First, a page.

Fran O’Neill, born in Wangaratta, Australia, O'Neill attended Monash University, earning a BFA. Her post-graduate work was at the New York Studio School's Certificate Program, and her MFA was completed at Brooklyn College in 2012. In 2007 she received a Joan Mitchell Foundation award. O’Neill’s solo exhibitions include TW Fine Art, Brisbane, Australia; BMG Art Adelaide, Australia; Hathaway Contemporary, Atlanta, GA; Life on Mars Gallery; Brooklyn, NY, John Davis Gallery, NY; New York Studio School, NY; and Sussex College, Hastings, UK. Her work has been included in various group shows throughout the United States and in Australia, most recently at MOCA in Jacksonville, FL in the exhibition entitled Confronting the Canvas: Women of Abstraction. She has taught at the New York Studio School, Arts Students League and Pratt Institute. Her work resides in private collections in the USA, Australia and UK, and is in the collection of MOCA Jacksonville, FL.
Brooklyn-based artist Fran O’Neill creates vibrant, swirling paintings in myriad, intensely hued colors. While O’Neill pays homage to the great abstract painters of the 20th century, her aesthetic is also based on personal experience. She utilizes unexpected moments from her past as the jumping off point for artistic explorations that look to recreate her perceptions rather than actual events. Movement—of the hand, brush, and paint—is integral to O’Neill’s work, as evidenced by her gestural style and the kinetic energy she captures on the canvas.
Khalilah Birdsong is a painter with a studio practice based on Maui, Hawaii and in Atlanta, Georgia. She has had solo exhibitions in Cincinnati, Ohio and Atlanta, Georgia. Her 2016 solo exhibition at the Cincinnati Art Underground was reviewed in Cincinnati CityBeat. Birdsong has paintings in private and corporate collections, including commissioned works. Two of her paintings were recently acquired by the City of Atlanta for the new Martin Luther King, Jr. Natatorium Center. Khalilah’s work can be found in President Barack Obama’s private collection, which is being considered for his Presidential Library. A fifteen-year veteran of the Film and Television industry, Khalilah is the Senior Director of Communications & Engagement at Tyler Perry Studios, where she has worked in various aspects of the organization for a decade.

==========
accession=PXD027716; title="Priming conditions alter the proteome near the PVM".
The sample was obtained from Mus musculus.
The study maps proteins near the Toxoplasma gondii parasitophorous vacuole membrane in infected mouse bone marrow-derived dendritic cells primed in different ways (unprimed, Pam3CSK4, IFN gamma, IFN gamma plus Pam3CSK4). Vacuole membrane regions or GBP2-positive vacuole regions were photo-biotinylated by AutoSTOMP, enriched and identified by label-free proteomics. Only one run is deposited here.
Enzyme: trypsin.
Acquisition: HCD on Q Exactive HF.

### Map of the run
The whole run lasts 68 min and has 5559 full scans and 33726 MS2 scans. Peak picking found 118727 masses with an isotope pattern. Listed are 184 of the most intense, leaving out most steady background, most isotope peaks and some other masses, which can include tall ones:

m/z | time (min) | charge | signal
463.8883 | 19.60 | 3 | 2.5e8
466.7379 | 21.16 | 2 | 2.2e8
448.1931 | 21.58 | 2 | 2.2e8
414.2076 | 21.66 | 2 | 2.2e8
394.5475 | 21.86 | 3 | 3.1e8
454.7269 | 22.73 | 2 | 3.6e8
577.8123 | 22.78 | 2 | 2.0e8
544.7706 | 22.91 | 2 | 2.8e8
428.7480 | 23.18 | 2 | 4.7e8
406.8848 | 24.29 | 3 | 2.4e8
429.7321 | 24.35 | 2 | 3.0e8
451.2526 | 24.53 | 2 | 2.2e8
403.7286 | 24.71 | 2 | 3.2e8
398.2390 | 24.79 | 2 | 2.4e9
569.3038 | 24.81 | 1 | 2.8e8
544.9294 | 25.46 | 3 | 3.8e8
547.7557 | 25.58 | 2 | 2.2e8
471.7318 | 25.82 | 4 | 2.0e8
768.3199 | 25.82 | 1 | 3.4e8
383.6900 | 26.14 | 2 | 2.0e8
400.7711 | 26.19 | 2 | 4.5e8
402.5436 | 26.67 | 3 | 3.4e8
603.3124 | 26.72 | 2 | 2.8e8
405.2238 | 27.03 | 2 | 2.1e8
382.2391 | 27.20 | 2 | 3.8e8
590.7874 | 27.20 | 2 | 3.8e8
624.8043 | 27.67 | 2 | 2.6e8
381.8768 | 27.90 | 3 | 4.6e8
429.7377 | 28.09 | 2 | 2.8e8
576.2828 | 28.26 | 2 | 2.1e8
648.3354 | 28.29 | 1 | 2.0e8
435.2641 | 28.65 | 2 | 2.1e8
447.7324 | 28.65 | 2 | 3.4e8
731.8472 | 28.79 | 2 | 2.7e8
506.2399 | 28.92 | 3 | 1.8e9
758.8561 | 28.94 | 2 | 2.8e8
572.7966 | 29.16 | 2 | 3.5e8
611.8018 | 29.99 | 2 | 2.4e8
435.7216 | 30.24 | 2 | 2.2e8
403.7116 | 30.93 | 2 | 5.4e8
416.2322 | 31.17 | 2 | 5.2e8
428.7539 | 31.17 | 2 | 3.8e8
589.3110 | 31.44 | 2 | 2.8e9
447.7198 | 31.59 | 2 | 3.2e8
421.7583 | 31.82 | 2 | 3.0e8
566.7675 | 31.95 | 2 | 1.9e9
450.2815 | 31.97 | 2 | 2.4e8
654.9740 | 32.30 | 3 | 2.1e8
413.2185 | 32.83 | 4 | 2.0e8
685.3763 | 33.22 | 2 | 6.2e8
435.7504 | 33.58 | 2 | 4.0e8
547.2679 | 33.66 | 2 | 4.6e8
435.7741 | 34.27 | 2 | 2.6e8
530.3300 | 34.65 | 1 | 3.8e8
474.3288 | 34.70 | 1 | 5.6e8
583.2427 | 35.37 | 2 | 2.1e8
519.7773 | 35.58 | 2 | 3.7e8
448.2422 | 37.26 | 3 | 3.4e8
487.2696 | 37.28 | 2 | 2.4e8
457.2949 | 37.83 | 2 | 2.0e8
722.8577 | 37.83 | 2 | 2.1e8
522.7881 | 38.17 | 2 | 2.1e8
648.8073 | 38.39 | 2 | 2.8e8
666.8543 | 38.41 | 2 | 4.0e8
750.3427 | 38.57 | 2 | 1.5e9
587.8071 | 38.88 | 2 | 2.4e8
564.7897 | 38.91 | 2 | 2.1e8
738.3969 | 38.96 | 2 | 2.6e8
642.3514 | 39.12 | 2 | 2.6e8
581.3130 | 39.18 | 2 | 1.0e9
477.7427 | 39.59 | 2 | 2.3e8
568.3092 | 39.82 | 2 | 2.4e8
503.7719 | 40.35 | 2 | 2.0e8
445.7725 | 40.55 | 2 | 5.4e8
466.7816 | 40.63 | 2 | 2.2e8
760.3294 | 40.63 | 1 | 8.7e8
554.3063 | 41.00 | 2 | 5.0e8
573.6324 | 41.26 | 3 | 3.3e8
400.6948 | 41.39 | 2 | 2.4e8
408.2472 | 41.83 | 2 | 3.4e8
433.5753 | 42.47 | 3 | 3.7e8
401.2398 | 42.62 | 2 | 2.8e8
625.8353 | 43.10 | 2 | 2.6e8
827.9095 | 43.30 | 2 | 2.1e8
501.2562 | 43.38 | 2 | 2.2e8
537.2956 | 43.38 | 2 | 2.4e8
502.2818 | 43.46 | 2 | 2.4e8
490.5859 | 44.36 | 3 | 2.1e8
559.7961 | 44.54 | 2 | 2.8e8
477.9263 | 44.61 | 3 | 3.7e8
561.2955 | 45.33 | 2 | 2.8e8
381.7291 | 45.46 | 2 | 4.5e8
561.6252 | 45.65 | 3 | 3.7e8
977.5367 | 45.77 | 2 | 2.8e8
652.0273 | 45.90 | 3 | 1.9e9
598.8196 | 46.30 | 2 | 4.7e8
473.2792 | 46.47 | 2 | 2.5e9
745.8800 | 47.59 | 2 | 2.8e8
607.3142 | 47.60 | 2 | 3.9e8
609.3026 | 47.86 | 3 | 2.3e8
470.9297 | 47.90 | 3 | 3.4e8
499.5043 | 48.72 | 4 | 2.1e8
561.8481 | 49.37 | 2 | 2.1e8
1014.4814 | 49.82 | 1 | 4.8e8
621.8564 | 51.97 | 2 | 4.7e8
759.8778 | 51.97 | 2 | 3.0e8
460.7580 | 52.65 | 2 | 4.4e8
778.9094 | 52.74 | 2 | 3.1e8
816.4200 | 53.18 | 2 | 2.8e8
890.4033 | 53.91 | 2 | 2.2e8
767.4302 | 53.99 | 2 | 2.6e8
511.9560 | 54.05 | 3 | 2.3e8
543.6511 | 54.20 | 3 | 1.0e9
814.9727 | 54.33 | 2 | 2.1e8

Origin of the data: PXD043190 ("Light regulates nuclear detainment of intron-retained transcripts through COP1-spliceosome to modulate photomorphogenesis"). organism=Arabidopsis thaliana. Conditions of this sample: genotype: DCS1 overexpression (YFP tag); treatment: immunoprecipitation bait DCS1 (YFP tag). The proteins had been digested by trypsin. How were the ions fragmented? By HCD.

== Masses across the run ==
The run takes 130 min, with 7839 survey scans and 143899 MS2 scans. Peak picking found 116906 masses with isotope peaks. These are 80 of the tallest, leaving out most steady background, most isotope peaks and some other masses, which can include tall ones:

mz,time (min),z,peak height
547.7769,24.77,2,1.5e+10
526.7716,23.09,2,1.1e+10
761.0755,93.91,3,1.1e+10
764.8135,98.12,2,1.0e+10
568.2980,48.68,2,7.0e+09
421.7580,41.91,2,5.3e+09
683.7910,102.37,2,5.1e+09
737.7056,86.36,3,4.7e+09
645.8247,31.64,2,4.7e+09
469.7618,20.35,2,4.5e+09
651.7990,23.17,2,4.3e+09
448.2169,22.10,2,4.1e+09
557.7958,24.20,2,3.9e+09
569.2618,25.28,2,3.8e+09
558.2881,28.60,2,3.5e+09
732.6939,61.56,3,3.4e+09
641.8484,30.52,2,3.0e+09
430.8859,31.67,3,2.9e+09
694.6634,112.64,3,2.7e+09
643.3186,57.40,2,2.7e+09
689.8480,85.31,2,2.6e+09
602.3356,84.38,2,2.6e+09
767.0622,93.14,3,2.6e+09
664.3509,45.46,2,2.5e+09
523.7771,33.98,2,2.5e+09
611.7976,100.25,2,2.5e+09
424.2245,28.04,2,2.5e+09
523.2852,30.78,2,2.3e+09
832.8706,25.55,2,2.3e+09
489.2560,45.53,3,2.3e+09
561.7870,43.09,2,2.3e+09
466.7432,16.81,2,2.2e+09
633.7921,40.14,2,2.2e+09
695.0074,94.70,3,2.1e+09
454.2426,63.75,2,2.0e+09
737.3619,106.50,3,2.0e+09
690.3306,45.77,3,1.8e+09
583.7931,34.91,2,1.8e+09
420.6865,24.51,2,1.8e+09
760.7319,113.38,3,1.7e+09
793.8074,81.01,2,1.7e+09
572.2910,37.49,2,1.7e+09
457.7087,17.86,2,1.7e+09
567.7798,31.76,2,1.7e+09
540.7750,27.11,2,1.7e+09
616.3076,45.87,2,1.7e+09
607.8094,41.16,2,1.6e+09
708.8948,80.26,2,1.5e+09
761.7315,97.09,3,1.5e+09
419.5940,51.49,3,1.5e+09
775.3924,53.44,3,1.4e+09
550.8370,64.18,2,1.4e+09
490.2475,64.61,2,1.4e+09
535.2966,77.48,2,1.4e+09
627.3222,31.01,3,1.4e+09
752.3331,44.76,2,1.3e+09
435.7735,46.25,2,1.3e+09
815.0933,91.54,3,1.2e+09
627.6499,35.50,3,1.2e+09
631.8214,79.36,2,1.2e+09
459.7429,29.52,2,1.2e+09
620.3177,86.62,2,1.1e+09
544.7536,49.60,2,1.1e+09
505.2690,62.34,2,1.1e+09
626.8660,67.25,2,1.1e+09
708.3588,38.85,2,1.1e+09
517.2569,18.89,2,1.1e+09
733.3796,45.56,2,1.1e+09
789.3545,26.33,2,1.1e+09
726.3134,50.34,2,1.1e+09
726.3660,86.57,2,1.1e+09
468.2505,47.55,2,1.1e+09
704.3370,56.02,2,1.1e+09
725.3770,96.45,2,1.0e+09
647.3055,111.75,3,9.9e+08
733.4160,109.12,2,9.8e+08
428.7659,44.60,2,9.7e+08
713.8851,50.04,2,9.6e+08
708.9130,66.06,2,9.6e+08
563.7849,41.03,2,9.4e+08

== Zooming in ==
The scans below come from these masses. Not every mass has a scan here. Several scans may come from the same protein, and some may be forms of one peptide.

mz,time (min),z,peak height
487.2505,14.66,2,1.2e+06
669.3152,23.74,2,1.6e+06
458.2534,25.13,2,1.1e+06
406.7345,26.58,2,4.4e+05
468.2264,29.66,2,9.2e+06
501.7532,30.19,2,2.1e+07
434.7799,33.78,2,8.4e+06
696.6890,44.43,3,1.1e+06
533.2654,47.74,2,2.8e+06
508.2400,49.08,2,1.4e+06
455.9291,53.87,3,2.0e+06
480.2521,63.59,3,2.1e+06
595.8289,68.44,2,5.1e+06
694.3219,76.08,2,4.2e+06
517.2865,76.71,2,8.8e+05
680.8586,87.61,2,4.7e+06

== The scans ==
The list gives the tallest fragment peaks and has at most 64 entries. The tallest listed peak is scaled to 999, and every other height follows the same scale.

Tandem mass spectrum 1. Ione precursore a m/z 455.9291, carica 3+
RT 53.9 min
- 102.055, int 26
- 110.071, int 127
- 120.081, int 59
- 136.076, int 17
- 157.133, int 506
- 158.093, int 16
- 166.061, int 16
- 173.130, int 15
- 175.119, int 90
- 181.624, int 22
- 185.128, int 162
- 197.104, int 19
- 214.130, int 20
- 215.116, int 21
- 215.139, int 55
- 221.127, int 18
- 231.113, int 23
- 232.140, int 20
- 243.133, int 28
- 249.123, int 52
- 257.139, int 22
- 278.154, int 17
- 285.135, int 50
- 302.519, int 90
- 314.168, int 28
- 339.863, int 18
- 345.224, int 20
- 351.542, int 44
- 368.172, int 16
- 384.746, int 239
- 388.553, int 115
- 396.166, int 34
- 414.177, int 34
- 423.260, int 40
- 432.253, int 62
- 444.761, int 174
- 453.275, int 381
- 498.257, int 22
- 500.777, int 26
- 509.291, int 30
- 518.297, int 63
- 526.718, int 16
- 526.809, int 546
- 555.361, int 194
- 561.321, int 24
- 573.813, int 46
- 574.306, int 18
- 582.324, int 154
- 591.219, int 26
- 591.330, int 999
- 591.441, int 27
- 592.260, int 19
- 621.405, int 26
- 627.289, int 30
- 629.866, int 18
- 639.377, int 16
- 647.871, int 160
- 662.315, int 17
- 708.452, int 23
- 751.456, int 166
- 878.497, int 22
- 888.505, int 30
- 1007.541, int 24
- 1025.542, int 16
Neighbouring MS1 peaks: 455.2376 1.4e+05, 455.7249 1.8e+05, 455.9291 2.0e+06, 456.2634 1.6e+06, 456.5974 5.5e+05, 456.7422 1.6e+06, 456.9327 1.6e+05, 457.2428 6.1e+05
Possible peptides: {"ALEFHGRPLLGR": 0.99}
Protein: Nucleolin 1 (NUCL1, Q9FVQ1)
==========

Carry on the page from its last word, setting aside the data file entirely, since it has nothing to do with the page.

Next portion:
I am interested in survival and resurgence. Distress, weathering is palpable on the canvas, but so is reawakening. I build layers up and then take them away to create a painting that is, ultimately, whole. The process of layering and stripping builds contusions, bumps and raw ridges, but also reveals patches of older, more forgotten colors. Every painting is an experience through process, which translates to the canvas to create a story that can only be experienced visually. I work in a variety of media and scales, and experiment with a range of processes. My paintings explore the dynamic interplay of color, depth and line. The symbols, both created and referential, point to an ethereal realm from which they were created, and later realized through a digital process. The installation of pu’olo represents a channeling of Hawaiian tradition, created with an interior of recycled paper molded with plaster wrap and enclosed by hand-dyed fabrics.